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23 December 2012

Interesting links in December

This time:
  • Cpp Vector/List/Deque Benchmark
  • Seven productivity myths
  • Modules in cpp, by Doug Gregor
  • Source Making Site
  • Qt Developer Days, Berlin 2012 videos

Cpp Vector/List/Deque Benchmark

This is an interesting blog post from @Blog("Baptiste Wicht") where std::list, std::vector and std::deque are tested. This is a very detailed benchmark so I advise to see this blog entry. Test cases involves:

  • Fill_back - using push_back - vector is of course the fastest solution
  • Linear search - vector is the fastest solution because its elements are in the same chunk of memory
  • Random insert - for small elements vector is better but when you have large data (eg. 128 bytes per element) the list is better
  • Random remove - similar as above
  • Push front - list is of course the best way of doing that
  • Sort - vector good for small elements, but when using 1Kb per element then the list is better
  • Destruction - vector is better because it is very easy to destroy single chunk of memory.
Conclusion: please read the original blog entry, but it general deque seems to be a great data structure! It behaves a bit better that the vector for most kinds of tests. Use list for large elements where cost of copying is quite big.

Seven productivity myths

The article comes from Lifehacker. Although being productive is quite important these days it it not so easy to become such person easily. There are no golden rules you can use and be sure that they will work. This text covers some myths that are worth listing:
  • Get up early... some people can be more productive that way, but other not. Find your best hours of work instead.
  • Internet is making us stupid... the way we use it makes us stupid, but all depends on managing oneself in the world of big and sometimes not important data.
  • Real work at different place that the office... the same as previously: it depends. Some research shown that we can be even more productive than at the office.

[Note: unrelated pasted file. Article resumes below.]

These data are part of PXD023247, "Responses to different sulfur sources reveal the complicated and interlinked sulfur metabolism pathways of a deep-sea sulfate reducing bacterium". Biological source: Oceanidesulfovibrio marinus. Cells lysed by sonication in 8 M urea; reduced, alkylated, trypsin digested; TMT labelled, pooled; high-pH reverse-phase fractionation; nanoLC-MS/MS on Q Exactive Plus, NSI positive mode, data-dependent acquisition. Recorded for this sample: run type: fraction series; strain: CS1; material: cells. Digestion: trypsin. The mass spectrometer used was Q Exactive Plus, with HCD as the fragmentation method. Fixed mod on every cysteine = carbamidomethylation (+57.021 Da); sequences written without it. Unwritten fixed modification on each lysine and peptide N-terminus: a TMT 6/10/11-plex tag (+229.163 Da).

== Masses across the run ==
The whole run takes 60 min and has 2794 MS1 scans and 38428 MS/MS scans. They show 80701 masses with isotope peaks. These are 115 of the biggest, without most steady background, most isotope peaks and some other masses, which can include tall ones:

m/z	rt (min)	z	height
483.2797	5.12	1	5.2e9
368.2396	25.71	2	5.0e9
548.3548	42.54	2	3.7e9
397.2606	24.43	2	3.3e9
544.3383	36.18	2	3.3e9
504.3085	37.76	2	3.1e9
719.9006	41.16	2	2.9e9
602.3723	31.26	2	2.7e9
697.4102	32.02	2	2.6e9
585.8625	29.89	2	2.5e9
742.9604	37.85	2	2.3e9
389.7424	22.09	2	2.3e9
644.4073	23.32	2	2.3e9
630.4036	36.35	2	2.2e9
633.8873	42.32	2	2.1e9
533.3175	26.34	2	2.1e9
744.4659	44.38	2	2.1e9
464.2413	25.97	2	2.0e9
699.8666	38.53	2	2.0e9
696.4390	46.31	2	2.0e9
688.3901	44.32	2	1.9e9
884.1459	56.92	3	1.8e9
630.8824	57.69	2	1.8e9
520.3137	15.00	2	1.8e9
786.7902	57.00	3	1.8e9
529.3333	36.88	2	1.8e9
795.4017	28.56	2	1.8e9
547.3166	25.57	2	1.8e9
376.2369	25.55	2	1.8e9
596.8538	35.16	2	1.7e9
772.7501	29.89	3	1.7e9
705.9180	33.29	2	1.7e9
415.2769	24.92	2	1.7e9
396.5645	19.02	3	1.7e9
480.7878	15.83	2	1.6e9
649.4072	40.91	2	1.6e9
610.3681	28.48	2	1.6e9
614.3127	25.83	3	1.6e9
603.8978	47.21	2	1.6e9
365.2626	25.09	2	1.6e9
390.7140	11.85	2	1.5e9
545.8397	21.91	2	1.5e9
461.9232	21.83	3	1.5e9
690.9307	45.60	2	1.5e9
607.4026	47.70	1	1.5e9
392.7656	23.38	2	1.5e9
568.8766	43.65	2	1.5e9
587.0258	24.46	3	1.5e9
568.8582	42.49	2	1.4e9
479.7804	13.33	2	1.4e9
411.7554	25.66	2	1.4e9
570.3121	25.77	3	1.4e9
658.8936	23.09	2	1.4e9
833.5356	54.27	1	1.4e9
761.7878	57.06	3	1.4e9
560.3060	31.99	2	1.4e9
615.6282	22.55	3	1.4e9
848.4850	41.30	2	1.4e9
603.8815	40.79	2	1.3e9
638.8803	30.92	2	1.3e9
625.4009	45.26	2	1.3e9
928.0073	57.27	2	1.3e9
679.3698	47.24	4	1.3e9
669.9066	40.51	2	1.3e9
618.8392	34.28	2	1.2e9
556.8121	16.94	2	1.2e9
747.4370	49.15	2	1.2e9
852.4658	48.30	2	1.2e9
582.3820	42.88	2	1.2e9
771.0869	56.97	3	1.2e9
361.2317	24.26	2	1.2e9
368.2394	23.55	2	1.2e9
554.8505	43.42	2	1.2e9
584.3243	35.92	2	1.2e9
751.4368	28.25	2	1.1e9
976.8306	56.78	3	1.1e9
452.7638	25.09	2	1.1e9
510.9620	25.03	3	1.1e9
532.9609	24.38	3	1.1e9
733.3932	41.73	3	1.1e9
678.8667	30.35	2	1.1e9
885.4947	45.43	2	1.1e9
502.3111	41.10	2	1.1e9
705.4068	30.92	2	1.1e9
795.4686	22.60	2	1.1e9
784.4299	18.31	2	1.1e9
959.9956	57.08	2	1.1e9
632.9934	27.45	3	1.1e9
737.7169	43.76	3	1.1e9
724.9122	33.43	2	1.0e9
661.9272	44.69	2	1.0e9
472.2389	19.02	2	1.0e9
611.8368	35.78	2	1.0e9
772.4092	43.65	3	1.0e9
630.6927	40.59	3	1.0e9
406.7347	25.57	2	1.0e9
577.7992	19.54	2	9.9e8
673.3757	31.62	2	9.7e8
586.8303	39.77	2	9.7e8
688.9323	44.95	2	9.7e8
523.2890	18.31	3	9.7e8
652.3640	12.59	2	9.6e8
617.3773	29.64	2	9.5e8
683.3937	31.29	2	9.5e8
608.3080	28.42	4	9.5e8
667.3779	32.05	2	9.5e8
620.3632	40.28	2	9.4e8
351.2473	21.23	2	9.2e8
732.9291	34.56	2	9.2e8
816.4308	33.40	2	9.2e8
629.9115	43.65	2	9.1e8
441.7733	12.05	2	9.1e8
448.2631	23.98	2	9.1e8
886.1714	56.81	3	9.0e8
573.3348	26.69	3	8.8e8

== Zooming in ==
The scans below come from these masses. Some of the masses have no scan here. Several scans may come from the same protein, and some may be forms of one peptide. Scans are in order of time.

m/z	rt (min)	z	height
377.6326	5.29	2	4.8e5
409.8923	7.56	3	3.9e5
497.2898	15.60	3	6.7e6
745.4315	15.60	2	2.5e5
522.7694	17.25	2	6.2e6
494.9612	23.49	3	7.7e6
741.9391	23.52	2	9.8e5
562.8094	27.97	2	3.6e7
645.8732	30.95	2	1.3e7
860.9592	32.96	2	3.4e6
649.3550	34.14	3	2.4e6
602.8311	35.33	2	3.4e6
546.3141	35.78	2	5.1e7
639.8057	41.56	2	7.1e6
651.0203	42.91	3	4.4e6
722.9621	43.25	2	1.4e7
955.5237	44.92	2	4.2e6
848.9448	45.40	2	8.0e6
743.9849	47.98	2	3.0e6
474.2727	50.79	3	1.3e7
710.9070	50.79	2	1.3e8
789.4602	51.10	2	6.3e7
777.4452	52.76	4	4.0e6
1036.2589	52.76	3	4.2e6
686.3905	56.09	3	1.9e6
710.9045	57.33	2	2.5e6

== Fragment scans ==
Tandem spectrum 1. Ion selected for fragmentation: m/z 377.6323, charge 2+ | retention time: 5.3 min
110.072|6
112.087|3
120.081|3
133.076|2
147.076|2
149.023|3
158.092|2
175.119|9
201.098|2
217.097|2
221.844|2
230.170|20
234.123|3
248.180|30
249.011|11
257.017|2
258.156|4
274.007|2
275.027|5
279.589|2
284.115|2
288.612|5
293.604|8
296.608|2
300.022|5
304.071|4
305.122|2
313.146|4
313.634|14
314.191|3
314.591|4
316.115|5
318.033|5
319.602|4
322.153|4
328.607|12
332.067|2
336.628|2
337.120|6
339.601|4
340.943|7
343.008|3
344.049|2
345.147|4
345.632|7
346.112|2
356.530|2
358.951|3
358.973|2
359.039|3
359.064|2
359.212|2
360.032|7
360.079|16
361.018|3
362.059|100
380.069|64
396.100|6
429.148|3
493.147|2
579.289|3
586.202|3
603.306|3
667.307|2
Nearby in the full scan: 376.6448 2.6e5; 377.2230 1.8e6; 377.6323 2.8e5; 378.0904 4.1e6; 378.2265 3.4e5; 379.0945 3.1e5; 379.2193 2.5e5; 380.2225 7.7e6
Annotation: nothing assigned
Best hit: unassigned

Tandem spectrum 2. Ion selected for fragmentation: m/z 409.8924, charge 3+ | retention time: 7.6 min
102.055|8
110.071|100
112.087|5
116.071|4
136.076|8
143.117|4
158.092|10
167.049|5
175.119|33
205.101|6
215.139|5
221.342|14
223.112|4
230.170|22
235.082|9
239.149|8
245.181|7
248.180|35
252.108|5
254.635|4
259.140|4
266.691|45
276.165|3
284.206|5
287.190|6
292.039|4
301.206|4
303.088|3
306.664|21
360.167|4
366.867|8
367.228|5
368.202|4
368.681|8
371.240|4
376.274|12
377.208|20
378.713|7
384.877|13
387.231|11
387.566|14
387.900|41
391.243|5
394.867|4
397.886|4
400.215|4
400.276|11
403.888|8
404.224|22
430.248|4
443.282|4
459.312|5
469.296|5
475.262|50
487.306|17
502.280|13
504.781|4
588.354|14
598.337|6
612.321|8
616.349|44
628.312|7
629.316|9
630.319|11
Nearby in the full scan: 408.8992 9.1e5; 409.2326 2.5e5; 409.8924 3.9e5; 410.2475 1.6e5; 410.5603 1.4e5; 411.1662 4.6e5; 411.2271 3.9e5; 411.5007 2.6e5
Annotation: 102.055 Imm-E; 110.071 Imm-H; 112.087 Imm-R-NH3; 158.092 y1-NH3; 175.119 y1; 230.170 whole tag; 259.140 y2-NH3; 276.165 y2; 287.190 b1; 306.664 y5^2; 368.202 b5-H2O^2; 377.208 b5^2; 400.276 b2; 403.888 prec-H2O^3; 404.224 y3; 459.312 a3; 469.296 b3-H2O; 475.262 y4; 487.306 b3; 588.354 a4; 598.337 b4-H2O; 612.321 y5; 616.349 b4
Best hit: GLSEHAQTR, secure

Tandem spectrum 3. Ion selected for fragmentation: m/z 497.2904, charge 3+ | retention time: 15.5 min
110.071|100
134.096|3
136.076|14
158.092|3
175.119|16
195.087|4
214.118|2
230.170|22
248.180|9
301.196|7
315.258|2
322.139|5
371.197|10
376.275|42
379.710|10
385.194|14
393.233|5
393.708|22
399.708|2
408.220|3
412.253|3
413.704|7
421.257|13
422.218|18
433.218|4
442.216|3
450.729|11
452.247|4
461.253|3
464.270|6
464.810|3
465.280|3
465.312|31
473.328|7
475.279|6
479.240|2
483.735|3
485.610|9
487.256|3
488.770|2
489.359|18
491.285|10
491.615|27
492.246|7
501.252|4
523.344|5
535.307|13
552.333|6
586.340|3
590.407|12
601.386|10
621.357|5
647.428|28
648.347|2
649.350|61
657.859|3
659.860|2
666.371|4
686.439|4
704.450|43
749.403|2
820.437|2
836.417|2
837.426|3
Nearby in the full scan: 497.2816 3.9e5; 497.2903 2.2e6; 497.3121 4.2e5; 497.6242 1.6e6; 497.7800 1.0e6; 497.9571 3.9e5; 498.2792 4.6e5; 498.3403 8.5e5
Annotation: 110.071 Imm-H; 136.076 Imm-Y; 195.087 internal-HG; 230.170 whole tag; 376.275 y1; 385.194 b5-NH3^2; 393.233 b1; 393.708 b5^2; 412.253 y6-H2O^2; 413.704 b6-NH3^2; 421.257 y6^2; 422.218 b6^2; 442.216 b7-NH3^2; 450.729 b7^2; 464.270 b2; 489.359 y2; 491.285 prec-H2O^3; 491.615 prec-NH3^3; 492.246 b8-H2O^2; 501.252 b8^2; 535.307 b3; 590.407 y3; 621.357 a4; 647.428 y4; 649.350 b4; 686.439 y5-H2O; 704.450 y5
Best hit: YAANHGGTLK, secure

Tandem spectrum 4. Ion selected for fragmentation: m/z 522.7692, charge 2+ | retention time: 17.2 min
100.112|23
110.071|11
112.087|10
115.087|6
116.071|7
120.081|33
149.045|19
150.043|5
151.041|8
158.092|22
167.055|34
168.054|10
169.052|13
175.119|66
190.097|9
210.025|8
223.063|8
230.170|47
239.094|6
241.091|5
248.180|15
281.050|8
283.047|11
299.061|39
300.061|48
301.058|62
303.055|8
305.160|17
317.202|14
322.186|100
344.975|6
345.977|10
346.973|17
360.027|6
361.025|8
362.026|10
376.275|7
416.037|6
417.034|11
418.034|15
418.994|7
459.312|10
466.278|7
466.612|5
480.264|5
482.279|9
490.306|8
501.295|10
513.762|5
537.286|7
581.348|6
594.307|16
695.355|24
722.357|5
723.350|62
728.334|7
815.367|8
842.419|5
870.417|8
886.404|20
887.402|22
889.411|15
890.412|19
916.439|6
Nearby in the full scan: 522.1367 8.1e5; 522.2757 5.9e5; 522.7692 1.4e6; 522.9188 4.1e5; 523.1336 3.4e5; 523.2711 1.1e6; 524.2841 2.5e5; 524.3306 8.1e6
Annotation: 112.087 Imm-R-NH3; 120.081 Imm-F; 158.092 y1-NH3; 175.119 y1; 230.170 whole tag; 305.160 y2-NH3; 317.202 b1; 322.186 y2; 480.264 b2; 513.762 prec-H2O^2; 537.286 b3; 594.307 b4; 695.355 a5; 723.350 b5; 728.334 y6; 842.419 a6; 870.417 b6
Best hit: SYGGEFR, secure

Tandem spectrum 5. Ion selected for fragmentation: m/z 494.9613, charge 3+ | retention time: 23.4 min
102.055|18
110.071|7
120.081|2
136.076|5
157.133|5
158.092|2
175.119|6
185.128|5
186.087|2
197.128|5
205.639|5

• Productivity Technique will make you happy... if you spend more time on organizing yourself than actual working... than it means that the technique is not working. I think it is good to try some technique and treat them as an exercise.

Modules in cpp, by Doug Gregor

Under this link you will find an interesting presentation about introducing concept of Modules. It was created by Doug Gregor from Apple. Basically a module is a package that describes library interface and its implementation. It is similar to packages in C# or Java, here is some desired final sample code:
import std.stdio;
int main() 
    printf(“Hello, World!\n”);
Simple and easy! So what are the benefits?

  • no need for include guards and mess with header files.
  • improved compilation time complexity. When there is M header files and N source files we have complexity like O(M x N), when using modules we could get O(M + N)
  • speed up of productivity tools that parses the code (refactoring tools, analysers, etc.)
Of course "module" feature is not in the standard yet, but CLANG test implementation is on the way. Thus we can suspect more of news about this topic.

Source Making Site

I have found this web site when looking for some deisgn pattern. There are sections for "Design patterns", "UML", "Refactoring" and "Antipatterns". Examples are very informative and looks sometimes even funny, so it is easy to read and understand them. The whole site is a great source of design info and hints for every programmer (examples in C++, Java, C# and even Delphi and PHP are included)

Qt Developer Days, Berlin 2012 videos

Huge amount of Videos from QT event. QT is very interesting and popular technology for making multiplatform application. What is important that QT focuses a lot on OpenGL. Among various topics we can find: "OpenGL with QT5", "Modern Shader Based OpenGL Techniques ". 
The particular presentation that caught my attention was "Using C++ 11 to speed up your QT5 programs"

By the way: Merry Christmas! :)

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